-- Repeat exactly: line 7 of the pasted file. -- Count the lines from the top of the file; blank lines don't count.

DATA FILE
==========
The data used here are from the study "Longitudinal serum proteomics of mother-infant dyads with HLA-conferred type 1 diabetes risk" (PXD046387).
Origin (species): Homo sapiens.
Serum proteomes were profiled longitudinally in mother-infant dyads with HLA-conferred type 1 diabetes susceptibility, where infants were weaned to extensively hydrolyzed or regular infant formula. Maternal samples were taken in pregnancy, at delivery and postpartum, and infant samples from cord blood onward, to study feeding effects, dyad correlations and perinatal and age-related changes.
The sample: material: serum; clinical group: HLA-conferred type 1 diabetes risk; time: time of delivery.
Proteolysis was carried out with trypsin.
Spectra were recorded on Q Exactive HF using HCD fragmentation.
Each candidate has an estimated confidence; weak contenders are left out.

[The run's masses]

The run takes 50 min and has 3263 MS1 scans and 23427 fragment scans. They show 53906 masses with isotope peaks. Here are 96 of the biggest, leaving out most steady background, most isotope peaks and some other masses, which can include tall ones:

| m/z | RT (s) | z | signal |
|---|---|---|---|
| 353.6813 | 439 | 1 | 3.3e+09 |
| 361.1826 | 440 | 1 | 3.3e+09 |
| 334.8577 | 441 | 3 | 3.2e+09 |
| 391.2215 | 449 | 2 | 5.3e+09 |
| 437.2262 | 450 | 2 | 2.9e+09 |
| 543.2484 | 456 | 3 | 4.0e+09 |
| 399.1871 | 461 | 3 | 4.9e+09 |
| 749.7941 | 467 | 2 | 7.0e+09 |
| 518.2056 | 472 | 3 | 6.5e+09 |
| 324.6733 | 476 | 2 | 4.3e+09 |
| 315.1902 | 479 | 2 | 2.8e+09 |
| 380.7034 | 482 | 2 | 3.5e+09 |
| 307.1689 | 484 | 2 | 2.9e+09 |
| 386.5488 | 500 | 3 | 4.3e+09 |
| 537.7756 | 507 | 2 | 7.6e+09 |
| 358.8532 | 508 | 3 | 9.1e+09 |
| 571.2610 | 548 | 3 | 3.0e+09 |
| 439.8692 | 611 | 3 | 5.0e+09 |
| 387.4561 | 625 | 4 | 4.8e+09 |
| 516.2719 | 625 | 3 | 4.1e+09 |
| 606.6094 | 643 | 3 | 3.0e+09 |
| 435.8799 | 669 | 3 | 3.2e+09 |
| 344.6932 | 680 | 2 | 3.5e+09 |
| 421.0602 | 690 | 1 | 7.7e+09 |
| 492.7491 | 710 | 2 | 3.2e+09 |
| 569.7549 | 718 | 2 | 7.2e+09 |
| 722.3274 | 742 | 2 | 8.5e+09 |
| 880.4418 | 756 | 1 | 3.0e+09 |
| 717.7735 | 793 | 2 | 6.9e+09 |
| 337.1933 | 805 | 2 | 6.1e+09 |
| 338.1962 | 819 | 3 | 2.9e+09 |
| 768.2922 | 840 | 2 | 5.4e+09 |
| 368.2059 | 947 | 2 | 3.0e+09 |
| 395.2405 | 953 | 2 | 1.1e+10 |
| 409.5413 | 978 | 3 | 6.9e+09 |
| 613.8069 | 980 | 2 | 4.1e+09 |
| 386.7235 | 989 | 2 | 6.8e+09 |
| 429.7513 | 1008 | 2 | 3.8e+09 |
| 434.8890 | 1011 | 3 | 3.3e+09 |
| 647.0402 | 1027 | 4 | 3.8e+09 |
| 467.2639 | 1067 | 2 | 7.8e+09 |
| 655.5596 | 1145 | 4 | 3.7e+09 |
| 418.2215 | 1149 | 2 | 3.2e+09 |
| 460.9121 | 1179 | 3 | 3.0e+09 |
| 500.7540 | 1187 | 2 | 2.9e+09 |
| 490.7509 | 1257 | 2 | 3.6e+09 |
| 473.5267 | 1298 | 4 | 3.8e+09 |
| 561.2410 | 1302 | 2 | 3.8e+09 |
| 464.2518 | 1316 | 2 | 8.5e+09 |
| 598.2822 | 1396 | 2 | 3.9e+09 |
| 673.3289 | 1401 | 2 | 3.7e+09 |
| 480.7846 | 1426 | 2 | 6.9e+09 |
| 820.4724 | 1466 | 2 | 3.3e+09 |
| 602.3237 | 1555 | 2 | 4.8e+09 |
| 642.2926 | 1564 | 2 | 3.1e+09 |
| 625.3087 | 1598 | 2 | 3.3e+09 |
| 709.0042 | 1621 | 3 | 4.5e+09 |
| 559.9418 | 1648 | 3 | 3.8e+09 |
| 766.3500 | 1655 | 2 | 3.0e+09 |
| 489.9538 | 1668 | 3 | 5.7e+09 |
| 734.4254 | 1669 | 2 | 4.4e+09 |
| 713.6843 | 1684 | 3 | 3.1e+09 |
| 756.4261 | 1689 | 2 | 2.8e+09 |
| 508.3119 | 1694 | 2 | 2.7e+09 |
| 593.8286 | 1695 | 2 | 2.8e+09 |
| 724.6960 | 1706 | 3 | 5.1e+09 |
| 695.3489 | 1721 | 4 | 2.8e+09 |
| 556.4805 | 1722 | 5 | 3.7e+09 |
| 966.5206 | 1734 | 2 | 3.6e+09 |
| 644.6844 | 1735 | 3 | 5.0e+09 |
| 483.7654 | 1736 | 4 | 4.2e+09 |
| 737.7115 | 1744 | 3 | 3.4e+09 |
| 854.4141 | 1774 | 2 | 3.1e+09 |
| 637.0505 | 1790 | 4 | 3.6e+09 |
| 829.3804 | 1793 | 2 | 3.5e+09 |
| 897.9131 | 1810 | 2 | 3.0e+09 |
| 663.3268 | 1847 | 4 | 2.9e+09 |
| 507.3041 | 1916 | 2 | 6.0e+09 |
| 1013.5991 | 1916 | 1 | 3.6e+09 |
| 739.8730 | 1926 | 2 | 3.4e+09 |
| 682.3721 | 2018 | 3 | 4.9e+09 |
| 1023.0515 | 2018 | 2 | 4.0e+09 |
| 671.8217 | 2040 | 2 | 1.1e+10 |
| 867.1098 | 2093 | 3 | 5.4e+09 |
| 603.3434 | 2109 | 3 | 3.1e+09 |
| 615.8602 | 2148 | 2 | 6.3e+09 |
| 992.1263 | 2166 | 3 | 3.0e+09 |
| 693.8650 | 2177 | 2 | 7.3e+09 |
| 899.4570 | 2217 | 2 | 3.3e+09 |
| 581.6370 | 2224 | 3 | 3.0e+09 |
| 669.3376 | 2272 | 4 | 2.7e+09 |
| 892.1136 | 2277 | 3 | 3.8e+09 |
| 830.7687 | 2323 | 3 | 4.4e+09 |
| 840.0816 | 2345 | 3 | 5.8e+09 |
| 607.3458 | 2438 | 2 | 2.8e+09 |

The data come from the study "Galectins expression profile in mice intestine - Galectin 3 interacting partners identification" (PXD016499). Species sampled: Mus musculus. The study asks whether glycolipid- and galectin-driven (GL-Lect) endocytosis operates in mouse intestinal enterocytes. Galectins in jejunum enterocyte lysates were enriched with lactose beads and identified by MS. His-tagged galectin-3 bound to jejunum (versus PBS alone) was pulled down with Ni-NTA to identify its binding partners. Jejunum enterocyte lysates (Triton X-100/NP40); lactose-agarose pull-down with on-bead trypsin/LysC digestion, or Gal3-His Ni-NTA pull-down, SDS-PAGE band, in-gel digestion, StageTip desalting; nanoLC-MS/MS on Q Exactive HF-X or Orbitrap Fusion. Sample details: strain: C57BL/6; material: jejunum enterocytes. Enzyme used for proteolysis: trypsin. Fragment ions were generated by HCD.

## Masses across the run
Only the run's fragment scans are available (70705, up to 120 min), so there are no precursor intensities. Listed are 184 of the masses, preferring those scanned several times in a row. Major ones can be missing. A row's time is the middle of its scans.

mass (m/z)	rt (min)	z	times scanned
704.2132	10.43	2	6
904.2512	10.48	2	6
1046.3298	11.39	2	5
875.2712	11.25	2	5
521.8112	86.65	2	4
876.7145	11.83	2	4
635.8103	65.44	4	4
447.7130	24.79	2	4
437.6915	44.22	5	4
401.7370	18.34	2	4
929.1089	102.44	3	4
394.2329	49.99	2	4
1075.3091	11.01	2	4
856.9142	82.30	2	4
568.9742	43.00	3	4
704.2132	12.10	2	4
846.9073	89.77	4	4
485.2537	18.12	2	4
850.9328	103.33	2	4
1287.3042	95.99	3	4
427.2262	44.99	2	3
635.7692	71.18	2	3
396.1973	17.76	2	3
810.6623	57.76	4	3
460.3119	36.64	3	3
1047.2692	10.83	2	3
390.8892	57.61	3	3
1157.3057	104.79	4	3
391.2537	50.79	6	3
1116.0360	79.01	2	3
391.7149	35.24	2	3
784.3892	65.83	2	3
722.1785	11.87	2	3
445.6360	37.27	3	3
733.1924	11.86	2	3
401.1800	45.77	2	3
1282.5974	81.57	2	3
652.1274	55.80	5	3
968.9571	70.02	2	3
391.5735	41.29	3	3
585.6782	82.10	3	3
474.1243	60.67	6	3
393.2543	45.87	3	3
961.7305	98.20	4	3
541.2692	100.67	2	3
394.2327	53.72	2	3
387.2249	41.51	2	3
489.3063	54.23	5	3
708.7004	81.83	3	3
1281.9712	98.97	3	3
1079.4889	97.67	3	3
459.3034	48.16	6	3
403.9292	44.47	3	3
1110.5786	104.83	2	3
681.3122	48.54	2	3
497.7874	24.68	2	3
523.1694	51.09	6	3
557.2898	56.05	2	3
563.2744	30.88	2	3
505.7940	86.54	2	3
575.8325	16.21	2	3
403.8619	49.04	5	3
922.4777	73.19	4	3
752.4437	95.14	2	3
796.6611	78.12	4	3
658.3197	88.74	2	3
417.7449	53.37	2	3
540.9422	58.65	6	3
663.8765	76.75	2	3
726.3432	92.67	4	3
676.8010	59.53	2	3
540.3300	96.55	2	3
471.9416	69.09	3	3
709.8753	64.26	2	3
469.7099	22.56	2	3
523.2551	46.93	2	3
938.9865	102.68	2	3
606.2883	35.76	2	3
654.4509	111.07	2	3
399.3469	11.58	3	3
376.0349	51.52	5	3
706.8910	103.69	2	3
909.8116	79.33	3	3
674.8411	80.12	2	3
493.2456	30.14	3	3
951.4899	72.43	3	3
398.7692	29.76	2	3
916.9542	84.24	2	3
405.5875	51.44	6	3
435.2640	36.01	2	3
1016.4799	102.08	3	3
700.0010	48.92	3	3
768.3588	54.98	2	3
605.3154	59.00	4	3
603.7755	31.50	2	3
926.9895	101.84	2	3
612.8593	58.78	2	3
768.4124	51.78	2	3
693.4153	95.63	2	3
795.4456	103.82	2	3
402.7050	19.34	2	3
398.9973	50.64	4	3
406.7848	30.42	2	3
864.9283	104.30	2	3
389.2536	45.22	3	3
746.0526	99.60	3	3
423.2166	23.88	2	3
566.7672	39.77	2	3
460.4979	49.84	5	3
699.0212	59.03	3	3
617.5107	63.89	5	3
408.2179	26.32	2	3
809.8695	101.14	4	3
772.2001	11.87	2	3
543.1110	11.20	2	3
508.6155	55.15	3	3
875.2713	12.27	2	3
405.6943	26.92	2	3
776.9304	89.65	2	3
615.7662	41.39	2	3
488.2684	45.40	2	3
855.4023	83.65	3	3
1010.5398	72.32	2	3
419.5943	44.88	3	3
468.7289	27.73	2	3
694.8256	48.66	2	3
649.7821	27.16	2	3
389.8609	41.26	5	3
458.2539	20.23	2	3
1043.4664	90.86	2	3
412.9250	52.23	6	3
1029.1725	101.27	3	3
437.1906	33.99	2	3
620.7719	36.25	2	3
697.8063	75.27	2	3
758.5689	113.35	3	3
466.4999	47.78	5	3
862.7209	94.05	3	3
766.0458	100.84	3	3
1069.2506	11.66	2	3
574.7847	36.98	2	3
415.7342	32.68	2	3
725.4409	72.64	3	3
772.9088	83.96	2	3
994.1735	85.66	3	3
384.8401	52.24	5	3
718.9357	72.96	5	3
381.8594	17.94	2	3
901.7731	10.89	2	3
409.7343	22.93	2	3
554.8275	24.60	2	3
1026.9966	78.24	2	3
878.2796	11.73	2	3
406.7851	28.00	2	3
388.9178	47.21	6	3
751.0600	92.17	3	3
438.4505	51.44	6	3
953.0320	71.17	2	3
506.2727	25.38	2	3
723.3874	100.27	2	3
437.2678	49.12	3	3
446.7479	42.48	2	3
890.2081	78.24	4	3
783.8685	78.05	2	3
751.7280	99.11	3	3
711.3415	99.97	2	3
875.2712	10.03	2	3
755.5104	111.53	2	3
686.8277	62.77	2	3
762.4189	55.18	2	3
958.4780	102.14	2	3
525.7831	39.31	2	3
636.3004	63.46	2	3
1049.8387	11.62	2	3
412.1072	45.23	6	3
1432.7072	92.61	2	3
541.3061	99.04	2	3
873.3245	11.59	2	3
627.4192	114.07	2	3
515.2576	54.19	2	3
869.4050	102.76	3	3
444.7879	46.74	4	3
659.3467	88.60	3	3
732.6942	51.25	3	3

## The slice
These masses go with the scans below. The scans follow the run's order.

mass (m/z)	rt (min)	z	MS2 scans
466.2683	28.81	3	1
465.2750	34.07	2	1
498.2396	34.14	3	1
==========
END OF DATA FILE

Each candidate has an estimated confidence; weak contenders are left out.